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Stedman and Hutchinson, comps. A Library of American Literature:
An Anthology in Eleven Volumes. 1891.
Vols. IX–XI: Literature of the Republic, Part IV., 1861–1889

The Poet

By Joel Benton (1832–1911)

[Born in Amenia, N. Y., 1832. Died in Poughkeepsie, N. Y., 1911.]

THE POET’S words are winged with fire,

Forever young is his desire,—

Touched by some charm the gods impart,

Time “writes no wrinkle” on his heart.

The messenger and priest of truth,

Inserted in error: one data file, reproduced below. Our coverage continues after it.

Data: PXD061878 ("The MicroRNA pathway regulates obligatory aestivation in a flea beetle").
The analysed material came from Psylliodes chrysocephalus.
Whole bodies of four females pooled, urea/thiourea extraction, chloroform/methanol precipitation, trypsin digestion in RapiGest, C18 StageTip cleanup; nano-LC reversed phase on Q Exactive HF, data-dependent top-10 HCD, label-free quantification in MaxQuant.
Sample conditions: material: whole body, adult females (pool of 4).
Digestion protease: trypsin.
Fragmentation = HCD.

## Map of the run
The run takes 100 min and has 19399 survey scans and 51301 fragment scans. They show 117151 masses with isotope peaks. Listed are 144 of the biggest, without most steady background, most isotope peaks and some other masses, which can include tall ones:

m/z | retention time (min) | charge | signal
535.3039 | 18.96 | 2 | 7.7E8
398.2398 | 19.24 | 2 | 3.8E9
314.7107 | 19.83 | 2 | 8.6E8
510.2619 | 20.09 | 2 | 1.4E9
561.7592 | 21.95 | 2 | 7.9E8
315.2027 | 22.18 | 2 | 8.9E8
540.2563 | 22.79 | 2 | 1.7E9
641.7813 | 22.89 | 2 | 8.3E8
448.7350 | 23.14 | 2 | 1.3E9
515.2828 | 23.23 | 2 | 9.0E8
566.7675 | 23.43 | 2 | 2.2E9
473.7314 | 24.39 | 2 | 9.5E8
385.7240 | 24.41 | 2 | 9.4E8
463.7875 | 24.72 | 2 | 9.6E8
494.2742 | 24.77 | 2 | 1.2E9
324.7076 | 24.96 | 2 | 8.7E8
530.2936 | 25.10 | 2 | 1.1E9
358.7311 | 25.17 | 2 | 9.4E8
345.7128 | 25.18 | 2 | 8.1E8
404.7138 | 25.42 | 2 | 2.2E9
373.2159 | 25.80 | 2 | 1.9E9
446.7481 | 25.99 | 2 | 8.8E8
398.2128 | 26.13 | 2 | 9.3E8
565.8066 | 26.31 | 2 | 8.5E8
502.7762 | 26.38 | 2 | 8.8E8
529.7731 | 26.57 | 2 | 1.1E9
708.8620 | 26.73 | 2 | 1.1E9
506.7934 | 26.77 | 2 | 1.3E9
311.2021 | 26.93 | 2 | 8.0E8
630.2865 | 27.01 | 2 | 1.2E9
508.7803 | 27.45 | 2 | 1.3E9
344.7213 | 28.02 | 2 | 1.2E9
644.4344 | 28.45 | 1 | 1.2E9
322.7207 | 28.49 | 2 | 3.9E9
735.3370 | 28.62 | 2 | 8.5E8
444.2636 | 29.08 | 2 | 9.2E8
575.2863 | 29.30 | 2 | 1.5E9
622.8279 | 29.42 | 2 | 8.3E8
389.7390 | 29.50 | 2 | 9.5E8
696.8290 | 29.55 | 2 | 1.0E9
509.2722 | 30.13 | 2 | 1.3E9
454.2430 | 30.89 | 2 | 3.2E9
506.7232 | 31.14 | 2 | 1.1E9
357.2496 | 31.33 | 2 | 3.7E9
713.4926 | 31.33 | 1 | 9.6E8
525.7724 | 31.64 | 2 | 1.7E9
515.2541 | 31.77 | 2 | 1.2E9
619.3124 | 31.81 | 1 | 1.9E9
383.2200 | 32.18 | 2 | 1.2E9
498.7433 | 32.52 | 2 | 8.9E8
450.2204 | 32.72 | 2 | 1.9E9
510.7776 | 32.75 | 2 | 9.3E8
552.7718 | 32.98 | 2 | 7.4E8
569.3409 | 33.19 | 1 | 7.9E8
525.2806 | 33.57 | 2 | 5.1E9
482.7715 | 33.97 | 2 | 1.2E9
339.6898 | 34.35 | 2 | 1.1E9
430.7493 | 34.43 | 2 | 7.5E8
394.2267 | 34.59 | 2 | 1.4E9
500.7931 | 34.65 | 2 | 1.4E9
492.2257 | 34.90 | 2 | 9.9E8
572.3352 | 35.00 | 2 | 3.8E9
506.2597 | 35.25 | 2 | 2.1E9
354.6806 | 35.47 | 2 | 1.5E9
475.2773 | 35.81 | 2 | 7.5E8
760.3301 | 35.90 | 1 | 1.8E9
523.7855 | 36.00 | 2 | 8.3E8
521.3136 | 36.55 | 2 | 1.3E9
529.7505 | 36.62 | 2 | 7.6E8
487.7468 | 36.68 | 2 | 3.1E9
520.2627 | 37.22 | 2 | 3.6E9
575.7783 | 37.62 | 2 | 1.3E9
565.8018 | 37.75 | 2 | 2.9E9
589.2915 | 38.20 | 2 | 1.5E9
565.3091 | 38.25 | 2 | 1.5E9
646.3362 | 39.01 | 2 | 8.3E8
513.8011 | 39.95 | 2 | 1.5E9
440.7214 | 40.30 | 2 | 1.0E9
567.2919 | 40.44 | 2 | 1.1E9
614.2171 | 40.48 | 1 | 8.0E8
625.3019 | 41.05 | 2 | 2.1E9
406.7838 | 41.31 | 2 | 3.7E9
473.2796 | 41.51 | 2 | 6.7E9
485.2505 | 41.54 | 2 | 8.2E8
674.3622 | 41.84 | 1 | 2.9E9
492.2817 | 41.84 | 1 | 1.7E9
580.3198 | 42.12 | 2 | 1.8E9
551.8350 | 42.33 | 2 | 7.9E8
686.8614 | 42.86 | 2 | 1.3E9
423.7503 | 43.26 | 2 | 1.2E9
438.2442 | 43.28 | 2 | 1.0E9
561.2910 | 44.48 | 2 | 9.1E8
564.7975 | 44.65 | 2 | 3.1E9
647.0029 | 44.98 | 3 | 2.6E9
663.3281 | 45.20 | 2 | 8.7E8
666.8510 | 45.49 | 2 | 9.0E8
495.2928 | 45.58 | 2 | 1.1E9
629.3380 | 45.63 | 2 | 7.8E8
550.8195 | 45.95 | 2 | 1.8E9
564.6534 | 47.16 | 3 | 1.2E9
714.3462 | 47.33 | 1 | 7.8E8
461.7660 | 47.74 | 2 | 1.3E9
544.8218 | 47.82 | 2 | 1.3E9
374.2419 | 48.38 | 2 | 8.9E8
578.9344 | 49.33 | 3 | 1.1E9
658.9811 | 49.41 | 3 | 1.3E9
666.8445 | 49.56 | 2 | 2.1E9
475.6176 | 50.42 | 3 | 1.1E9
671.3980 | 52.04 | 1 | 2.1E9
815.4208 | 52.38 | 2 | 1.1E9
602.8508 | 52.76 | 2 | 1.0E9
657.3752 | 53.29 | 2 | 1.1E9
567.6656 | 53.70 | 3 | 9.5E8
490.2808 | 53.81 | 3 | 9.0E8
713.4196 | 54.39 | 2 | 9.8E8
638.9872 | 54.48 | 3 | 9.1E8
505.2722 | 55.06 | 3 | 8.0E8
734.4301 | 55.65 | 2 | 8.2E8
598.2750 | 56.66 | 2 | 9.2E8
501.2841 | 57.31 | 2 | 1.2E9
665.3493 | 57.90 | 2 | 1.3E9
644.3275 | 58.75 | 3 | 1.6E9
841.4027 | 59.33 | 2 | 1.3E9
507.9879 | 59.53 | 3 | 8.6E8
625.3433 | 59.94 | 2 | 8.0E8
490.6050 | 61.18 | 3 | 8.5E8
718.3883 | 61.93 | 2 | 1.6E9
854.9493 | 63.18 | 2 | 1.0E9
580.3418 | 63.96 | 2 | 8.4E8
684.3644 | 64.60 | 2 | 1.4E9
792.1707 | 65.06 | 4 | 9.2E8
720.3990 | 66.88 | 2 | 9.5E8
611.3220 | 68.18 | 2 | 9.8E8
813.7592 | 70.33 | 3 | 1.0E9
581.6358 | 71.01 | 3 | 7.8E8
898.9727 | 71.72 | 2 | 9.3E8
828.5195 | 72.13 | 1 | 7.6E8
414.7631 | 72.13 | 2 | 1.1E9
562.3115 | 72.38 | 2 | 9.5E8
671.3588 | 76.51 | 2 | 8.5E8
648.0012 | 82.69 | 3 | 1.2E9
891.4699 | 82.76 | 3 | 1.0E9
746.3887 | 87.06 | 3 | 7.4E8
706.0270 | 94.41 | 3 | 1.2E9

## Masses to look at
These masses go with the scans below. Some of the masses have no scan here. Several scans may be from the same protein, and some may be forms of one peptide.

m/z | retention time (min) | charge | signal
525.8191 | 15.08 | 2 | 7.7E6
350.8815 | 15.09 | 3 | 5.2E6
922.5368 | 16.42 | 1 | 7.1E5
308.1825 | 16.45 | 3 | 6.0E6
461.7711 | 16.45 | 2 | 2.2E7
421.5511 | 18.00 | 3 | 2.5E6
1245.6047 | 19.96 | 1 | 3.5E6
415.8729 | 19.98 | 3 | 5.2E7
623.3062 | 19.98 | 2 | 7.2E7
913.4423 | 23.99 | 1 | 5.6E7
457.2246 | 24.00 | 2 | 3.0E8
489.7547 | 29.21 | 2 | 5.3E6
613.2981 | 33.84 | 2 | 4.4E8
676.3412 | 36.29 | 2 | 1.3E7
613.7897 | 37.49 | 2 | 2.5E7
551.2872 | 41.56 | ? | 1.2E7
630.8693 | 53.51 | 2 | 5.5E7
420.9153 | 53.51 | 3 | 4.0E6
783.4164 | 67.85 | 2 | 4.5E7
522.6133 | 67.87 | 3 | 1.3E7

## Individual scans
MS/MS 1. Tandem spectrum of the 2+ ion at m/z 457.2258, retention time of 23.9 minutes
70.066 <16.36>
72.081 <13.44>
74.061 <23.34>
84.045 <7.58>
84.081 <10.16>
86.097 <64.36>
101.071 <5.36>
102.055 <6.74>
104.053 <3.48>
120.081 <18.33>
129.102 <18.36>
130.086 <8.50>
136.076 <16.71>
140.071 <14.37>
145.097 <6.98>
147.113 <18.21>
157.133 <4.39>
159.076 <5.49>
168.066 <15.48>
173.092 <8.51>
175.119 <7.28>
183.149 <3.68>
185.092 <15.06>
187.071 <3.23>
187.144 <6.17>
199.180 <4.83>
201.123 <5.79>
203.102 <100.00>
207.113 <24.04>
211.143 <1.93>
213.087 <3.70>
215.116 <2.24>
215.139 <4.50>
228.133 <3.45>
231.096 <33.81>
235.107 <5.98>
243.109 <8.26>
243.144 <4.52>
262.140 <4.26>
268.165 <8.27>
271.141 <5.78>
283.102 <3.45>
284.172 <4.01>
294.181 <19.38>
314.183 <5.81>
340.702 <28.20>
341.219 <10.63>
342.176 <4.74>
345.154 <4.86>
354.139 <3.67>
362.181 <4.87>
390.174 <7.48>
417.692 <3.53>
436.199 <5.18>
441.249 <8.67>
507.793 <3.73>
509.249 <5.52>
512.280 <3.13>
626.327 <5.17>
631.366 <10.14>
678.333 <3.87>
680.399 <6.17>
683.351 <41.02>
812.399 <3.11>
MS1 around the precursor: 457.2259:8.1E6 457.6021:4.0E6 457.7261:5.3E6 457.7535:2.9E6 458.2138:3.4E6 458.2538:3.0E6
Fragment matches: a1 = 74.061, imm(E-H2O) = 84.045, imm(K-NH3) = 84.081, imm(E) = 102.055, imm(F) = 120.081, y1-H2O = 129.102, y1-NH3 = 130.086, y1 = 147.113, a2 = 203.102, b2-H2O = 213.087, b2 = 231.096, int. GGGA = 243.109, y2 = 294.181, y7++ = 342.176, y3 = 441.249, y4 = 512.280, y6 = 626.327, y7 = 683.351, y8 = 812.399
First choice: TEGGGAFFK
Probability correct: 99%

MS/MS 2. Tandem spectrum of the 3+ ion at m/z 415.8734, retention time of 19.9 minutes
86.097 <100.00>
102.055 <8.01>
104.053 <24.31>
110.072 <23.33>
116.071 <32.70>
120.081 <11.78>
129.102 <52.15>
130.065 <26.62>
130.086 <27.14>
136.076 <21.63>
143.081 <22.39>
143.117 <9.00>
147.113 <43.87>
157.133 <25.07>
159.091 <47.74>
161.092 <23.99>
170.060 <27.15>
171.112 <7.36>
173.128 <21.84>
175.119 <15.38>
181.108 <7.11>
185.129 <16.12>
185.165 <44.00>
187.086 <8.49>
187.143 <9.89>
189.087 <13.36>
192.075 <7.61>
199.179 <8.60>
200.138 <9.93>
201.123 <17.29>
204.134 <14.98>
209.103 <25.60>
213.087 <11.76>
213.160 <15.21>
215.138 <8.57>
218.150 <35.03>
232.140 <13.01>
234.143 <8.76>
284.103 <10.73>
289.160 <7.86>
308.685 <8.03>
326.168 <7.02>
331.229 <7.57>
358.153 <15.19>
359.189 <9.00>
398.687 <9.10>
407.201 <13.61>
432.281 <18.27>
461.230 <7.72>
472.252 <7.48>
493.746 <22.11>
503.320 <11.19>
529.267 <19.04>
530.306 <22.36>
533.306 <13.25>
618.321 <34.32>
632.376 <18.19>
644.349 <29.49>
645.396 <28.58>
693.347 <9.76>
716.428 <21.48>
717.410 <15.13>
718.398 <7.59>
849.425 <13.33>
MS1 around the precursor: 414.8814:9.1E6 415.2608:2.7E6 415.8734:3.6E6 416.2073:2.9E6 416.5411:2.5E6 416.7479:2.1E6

His thought breathes of immortal youth;

Though summer hours are far away,

Mid-summer haunts him day by day.

The harsh fates do not chill his soul,—

For him all streams of splendor roll;

Sweet hints come to him from the sky,—

Birds teach him wisdom as they fly.

He gathers good in all he meets,

The fields pour out for him their sweets;

Life is excess: one sunset’s glow

Gives him a bliss no others know.

Beauty to him is Paradise—

He never tires of lustrous eyes;

Quaffing his joy, the world apart,

Love lives and summers in his heart.

His lands are never bought and sold—

His wealth is more to him than gold:

On the green hills, when life is done,

He sleeps like fair Endymion.